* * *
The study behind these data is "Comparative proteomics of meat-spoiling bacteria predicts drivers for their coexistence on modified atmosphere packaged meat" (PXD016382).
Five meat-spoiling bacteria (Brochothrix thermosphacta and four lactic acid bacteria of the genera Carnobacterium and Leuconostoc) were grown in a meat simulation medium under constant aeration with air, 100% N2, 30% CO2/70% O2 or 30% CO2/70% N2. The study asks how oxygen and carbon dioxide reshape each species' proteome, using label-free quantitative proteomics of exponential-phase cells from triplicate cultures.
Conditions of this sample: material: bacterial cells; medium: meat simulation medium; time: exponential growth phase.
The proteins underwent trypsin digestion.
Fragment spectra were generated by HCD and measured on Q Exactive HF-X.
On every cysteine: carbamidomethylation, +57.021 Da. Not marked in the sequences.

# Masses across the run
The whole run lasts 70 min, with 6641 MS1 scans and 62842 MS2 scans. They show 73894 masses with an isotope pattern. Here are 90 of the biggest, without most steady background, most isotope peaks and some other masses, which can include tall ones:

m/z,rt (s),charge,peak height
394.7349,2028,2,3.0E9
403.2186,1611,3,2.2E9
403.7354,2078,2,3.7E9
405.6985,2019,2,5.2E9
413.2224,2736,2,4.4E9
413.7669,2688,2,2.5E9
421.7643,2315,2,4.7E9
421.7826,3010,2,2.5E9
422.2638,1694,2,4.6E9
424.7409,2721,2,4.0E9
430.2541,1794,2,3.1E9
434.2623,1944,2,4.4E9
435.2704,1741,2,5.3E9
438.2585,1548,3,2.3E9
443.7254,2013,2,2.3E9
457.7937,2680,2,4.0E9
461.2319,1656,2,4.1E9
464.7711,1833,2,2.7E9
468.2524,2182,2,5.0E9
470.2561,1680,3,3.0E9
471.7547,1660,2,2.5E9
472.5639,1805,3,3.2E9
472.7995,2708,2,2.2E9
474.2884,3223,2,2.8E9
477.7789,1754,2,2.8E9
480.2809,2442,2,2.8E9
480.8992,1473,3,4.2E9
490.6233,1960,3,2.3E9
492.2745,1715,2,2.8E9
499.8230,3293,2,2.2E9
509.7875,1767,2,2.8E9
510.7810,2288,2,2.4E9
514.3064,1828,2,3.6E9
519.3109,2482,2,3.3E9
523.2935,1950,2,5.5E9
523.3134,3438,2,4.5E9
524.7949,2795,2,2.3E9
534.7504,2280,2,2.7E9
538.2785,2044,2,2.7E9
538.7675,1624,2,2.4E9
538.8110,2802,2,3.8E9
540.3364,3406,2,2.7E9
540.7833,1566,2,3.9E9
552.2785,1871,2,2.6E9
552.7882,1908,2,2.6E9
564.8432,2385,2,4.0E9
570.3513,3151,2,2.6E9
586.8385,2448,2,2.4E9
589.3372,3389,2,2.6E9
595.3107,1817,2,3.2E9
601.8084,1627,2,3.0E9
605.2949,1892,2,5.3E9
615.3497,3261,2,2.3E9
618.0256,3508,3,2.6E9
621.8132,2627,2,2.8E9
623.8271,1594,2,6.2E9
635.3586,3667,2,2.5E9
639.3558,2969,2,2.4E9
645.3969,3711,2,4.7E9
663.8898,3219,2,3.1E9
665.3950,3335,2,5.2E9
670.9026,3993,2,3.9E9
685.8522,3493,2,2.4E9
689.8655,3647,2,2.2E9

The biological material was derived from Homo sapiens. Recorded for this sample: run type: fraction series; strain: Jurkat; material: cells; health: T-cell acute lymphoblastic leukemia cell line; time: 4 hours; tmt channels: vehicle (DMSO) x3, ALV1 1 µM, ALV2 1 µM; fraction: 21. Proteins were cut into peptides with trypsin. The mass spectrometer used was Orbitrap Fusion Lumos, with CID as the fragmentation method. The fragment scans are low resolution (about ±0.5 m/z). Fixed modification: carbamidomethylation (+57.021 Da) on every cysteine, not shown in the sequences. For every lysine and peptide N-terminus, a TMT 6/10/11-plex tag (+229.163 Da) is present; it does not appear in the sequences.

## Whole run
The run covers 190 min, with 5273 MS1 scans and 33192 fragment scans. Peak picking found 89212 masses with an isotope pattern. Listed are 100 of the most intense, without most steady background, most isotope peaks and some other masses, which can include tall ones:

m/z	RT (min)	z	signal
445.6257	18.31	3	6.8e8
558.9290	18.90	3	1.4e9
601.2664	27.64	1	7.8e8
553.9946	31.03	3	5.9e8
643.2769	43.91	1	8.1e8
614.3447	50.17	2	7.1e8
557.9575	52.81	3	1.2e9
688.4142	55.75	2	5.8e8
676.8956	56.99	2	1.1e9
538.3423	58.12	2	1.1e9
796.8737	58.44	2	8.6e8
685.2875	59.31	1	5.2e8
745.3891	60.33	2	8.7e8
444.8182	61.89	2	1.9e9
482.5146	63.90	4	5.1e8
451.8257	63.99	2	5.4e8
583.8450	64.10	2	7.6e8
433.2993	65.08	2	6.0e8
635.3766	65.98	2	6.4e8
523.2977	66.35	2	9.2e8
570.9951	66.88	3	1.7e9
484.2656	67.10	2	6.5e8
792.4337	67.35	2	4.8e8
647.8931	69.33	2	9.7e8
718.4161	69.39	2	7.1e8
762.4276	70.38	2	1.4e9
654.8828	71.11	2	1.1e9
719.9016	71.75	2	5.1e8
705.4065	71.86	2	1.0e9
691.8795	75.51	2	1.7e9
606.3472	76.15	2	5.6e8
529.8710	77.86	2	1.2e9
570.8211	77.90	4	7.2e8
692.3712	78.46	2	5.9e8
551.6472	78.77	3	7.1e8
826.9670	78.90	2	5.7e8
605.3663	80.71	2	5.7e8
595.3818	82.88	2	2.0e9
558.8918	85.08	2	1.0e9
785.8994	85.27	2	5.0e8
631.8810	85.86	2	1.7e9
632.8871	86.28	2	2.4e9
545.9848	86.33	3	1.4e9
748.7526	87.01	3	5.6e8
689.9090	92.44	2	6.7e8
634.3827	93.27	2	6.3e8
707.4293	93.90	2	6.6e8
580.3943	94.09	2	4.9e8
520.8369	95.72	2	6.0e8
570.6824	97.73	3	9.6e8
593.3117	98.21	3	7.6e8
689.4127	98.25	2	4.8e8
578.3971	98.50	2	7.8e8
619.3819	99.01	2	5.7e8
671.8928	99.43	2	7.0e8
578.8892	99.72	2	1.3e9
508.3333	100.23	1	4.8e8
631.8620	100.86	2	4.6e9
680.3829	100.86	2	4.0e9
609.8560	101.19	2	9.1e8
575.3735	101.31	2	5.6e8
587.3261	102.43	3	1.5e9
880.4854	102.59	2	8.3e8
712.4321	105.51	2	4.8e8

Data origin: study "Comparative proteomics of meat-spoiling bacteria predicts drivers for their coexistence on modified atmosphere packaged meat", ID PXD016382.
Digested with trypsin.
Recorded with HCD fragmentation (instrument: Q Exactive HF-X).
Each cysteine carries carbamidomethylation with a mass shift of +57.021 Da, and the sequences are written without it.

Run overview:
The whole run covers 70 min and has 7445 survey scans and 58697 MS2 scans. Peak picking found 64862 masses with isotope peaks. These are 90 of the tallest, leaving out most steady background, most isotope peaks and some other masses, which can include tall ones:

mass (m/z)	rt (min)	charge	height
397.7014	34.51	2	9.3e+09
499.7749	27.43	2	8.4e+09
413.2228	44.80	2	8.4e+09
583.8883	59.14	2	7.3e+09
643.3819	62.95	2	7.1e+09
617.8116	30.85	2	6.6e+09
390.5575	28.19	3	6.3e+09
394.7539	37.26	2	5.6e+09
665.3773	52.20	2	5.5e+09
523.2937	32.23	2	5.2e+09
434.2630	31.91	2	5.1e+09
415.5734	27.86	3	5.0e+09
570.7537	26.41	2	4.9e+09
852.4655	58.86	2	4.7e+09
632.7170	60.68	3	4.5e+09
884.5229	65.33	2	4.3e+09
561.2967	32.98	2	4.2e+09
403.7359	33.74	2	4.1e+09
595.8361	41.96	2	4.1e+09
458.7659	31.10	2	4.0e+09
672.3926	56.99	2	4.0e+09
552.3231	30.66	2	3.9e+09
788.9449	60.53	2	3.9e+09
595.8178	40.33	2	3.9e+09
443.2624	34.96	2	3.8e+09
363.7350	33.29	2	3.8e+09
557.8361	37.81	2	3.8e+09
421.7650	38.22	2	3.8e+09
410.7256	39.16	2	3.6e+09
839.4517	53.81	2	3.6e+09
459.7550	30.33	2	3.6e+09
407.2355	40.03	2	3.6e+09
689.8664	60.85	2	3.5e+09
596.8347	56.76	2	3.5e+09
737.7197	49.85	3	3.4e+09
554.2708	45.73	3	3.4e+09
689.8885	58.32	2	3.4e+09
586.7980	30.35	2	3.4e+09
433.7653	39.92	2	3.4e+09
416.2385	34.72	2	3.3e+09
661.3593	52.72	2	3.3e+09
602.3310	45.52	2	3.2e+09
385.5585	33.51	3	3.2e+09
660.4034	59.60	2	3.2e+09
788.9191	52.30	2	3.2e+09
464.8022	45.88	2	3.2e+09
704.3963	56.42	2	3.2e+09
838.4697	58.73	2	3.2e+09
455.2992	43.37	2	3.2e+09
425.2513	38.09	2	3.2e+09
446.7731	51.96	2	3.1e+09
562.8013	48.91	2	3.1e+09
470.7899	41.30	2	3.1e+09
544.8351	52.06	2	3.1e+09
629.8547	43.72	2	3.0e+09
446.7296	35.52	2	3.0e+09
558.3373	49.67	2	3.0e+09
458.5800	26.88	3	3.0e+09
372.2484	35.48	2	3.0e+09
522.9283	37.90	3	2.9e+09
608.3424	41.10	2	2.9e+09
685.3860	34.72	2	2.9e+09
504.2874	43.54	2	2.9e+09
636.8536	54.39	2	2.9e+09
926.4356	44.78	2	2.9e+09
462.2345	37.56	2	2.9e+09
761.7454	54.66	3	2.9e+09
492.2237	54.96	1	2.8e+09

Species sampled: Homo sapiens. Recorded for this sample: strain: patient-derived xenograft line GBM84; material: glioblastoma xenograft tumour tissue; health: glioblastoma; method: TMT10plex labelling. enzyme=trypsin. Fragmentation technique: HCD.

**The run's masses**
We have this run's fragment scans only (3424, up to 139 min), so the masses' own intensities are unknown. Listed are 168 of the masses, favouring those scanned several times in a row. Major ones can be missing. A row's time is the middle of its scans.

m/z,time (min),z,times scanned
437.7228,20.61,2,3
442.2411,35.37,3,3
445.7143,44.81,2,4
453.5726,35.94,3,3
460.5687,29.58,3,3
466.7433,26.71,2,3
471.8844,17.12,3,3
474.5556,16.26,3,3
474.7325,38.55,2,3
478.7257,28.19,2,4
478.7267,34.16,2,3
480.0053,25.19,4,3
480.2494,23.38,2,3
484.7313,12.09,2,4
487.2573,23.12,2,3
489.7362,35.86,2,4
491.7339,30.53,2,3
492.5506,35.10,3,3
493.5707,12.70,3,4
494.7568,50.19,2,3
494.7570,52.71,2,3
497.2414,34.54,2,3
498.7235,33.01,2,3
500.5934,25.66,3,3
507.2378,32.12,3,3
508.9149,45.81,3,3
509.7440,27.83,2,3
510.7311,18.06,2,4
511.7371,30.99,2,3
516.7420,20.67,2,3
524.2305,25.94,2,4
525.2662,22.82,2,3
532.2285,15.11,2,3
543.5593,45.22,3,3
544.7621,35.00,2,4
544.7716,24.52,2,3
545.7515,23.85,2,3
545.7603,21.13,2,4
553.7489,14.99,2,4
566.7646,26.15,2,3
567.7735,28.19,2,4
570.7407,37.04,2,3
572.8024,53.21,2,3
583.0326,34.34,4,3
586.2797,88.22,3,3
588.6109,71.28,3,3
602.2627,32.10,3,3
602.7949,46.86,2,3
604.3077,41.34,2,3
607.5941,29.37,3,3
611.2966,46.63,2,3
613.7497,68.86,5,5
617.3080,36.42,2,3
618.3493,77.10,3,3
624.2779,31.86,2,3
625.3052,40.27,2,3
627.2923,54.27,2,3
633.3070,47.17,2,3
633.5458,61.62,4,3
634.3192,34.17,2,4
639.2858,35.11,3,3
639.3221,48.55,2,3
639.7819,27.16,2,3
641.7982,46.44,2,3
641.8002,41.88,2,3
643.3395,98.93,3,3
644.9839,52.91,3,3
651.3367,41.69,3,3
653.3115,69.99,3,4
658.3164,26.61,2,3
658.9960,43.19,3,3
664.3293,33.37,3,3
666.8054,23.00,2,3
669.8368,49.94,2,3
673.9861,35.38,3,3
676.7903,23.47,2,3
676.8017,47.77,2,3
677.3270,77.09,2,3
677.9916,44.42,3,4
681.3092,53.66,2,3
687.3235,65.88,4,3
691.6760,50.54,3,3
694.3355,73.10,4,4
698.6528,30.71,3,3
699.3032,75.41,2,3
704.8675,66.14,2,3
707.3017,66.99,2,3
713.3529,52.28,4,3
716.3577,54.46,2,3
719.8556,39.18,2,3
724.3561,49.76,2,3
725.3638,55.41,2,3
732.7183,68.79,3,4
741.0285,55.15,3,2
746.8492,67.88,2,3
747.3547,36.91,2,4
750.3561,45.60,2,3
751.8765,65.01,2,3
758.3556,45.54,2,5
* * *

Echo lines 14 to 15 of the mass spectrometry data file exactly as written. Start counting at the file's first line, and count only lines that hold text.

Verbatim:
413.2224,2736,2,4.4E9
413.7669,2688,2,2.5E9